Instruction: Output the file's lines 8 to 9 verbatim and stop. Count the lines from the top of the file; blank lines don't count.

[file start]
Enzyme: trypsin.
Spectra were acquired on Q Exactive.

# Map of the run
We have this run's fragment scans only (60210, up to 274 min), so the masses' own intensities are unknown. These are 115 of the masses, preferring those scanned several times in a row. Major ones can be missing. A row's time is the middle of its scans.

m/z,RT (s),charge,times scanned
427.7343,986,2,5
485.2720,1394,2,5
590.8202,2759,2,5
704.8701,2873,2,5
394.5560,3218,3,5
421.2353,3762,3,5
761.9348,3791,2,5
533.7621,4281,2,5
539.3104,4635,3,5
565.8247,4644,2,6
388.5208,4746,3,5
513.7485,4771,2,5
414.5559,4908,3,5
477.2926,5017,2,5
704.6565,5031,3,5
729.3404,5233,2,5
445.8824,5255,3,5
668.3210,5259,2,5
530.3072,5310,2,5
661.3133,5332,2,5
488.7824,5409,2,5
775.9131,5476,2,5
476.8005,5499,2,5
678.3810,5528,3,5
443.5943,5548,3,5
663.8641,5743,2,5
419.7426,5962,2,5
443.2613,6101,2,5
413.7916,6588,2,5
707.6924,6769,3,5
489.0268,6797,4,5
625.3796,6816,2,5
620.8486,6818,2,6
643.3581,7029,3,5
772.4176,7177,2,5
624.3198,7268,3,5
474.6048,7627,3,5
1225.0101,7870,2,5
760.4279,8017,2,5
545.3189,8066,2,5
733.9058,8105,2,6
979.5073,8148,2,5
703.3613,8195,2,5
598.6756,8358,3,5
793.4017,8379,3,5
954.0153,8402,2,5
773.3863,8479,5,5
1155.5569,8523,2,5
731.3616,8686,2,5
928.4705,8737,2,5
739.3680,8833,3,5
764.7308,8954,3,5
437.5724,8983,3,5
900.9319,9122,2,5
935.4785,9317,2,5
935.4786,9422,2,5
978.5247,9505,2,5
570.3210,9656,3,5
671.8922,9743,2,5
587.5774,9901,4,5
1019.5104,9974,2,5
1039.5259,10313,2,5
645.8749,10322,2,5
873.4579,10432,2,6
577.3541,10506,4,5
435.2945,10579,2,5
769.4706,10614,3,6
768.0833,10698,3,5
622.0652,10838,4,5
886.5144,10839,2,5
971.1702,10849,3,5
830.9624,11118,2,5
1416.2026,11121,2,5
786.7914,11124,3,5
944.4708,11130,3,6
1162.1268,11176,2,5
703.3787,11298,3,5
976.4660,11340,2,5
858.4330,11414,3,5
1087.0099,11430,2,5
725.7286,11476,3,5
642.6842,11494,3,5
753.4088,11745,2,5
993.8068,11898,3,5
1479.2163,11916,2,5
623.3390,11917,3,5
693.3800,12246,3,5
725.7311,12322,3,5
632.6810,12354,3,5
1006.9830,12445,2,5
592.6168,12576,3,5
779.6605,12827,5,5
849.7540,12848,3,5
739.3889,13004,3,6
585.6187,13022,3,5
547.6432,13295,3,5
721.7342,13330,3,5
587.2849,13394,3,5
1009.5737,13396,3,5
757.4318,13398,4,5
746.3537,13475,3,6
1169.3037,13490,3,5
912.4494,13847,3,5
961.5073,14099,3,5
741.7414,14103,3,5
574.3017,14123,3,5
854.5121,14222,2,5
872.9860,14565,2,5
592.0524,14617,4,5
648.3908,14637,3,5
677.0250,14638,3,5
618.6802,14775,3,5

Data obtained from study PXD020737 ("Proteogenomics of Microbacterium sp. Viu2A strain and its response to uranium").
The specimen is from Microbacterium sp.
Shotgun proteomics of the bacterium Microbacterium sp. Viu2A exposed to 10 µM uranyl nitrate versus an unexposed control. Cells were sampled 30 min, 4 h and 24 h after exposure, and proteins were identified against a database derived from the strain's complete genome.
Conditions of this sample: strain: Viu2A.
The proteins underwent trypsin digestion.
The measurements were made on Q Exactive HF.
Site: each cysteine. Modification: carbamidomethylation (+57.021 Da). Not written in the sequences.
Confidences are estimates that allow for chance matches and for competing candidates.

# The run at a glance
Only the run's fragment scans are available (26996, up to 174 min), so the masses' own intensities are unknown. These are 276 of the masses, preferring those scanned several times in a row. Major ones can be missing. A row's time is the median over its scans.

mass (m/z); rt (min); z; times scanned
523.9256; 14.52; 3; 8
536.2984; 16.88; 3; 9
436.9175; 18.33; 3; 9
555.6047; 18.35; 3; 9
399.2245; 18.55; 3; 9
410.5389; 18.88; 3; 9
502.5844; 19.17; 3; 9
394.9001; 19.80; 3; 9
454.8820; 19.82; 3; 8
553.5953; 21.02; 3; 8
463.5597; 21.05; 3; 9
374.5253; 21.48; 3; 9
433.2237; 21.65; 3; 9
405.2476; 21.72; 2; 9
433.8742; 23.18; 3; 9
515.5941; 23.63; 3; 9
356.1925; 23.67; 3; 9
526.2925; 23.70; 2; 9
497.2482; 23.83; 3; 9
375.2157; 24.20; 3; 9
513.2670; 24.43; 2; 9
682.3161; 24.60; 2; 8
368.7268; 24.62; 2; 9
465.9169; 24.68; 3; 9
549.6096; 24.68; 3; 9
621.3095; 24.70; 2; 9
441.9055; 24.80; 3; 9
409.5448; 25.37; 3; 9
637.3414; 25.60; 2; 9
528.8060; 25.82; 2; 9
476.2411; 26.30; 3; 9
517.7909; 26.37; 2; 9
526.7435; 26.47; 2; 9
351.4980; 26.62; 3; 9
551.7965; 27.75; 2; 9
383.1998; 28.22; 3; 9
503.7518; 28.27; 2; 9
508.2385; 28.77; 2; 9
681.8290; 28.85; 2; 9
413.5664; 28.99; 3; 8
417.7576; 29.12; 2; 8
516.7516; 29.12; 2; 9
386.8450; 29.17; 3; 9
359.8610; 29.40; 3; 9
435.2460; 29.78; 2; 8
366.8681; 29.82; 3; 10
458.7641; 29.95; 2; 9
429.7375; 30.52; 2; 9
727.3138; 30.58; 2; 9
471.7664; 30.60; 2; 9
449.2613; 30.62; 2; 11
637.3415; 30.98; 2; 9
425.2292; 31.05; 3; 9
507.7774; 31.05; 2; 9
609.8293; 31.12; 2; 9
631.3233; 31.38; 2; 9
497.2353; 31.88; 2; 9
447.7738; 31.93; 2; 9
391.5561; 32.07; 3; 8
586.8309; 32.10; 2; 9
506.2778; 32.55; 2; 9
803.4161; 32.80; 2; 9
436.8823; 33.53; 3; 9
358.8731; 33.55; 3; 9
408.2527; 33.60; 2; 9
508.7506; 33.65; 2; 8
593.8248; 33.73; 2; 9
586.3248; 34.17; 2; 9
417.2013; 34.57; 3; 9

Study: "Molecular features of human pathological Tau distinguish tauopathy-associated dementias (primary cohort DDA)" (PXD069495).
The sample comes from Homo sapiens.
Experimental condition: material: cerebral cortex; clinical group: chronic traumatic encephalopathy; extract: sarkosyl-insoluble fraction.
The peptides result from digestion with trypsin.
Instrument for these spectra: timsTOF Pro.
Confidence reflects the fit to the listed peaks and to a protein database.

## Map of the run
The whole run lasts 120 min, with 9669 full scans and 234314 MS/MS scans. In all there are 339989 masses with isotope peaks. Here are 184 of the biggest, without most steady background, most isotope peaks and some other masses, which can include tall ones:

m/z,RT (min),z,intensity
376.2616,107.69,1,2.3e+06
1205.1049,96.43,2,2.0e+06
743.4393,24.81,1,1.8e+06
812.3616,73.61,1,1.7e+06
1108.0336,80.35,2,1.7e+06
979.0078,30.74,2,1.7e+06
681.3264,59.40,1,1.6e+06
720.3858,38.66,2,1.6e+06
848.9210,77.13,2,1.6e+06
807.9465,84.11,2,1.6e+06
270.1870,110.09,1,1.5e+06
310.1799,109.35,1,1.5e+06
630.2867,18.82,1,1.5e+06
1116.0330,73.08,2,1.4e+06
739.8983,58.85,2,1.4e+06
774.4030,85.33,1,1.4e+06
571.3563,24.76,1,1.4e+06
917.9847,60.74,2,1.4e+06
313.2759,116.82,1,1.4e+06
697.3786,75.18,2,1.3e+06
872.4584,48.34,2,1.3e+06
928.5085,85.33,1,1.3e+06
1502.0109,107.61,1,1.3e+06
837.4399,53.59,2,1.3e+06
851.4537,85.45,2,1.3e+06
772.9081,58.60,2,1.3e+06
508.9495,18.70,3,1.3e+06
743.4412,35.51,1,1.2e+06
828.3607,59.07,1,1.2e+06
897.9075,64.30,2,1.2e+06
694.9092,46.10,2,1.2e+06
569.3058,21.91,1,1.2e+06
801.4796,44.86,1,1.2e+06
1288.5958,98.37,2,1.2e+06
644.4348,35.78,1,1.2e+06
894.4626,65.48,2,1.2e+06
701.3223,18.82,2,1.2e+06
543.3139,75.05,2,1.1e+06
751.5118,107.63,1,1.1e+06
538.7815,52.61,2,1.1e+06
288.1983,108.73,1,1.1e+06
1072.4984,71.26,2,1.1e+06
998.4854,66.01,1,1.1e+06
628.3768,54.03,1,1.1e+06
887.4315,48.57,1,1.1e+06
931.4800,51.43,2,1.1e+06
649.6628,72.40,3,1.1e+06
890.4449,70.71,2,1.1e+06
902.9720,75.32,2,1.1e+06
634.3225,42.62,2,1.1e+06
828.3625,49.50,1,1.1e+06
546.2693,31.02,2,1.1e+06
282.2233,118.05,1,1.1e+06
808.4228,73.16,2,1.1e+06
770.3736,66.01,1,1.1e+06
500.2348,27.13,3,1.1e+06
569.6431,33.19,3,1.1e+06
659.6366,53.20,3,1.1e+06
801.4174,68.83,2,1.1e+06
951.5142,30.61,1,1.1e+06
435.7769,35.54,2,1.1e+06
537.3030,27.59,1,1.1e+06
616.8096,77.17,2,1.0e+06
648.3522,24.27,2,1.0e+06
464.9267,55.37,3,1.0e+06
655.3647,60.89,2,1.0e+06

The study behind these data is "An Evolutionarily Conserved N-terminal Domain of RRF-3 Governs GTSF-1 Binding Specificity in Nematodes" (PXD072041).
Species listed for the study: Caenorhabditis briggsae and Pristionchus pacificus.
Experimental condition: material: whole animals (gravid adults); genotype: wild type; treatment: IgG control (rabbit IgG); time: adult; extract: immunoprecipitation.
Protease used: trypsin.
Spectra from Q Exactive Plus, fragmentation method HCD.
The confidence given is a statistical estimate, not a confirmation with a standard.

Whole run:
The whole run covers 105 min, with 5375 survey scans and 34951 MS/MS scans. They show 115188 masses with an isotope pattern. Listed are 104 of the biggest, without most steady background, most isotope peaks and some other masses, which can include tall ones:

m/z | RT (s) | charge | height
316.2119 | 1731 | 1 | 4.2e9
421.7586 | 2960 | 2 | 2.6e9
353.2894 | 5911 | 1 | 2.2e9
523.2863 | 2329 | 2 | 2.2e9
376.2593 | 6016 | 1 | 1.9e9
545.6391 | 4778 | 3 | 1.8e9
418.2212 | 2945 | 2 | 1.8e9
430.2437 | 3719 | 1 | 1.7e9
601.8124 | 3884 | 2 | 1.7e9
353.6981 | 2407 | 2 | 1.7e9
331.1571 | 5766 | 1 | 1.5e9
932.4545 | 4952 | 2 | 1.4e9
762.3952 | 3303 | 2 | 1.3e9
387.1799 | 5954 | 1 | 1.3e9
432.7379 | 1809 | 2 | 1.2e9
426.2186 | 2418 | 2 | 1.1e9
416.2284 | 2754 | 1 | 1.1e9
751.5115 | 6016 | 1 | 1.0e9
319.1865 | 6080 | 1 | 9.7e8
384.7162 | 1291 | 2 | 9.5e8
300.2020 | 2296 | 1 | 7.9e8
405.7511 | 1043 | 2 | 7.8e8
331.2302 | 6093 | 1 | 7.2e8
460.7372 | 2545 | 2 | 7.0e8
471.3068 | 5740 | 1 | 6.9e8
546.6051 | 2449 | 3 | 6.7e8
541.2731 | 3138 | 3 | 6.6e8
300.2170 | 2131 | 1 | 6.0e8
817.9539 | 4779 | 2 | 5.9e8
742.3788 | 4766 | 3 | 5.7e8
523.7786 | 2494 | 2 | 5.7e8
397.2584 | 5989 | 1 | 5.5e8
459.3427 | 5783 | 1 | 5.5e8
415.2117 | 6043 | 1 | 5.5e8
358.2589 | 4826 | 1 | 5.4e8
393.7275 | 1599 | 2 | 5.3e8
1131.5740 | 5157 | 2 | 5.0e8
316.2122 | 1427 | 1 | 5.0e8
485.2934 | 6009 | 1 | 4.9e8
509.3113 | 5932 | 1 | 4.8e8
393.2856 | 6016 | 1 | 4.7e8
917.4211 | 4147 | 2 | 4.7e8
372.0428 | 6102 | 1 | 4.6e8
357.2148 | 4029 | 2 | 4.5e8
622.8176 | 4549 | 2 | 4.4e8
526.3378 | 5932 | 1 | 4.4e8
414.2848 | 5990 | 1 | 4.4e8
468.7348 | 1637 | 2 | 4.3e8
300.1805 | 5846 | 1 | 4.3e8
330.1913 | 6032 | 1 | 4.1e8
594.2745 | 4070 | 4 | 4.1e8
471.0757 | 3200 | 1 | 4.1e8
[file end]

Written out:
590.8202,2759,2,5
704.8701,2873,2,5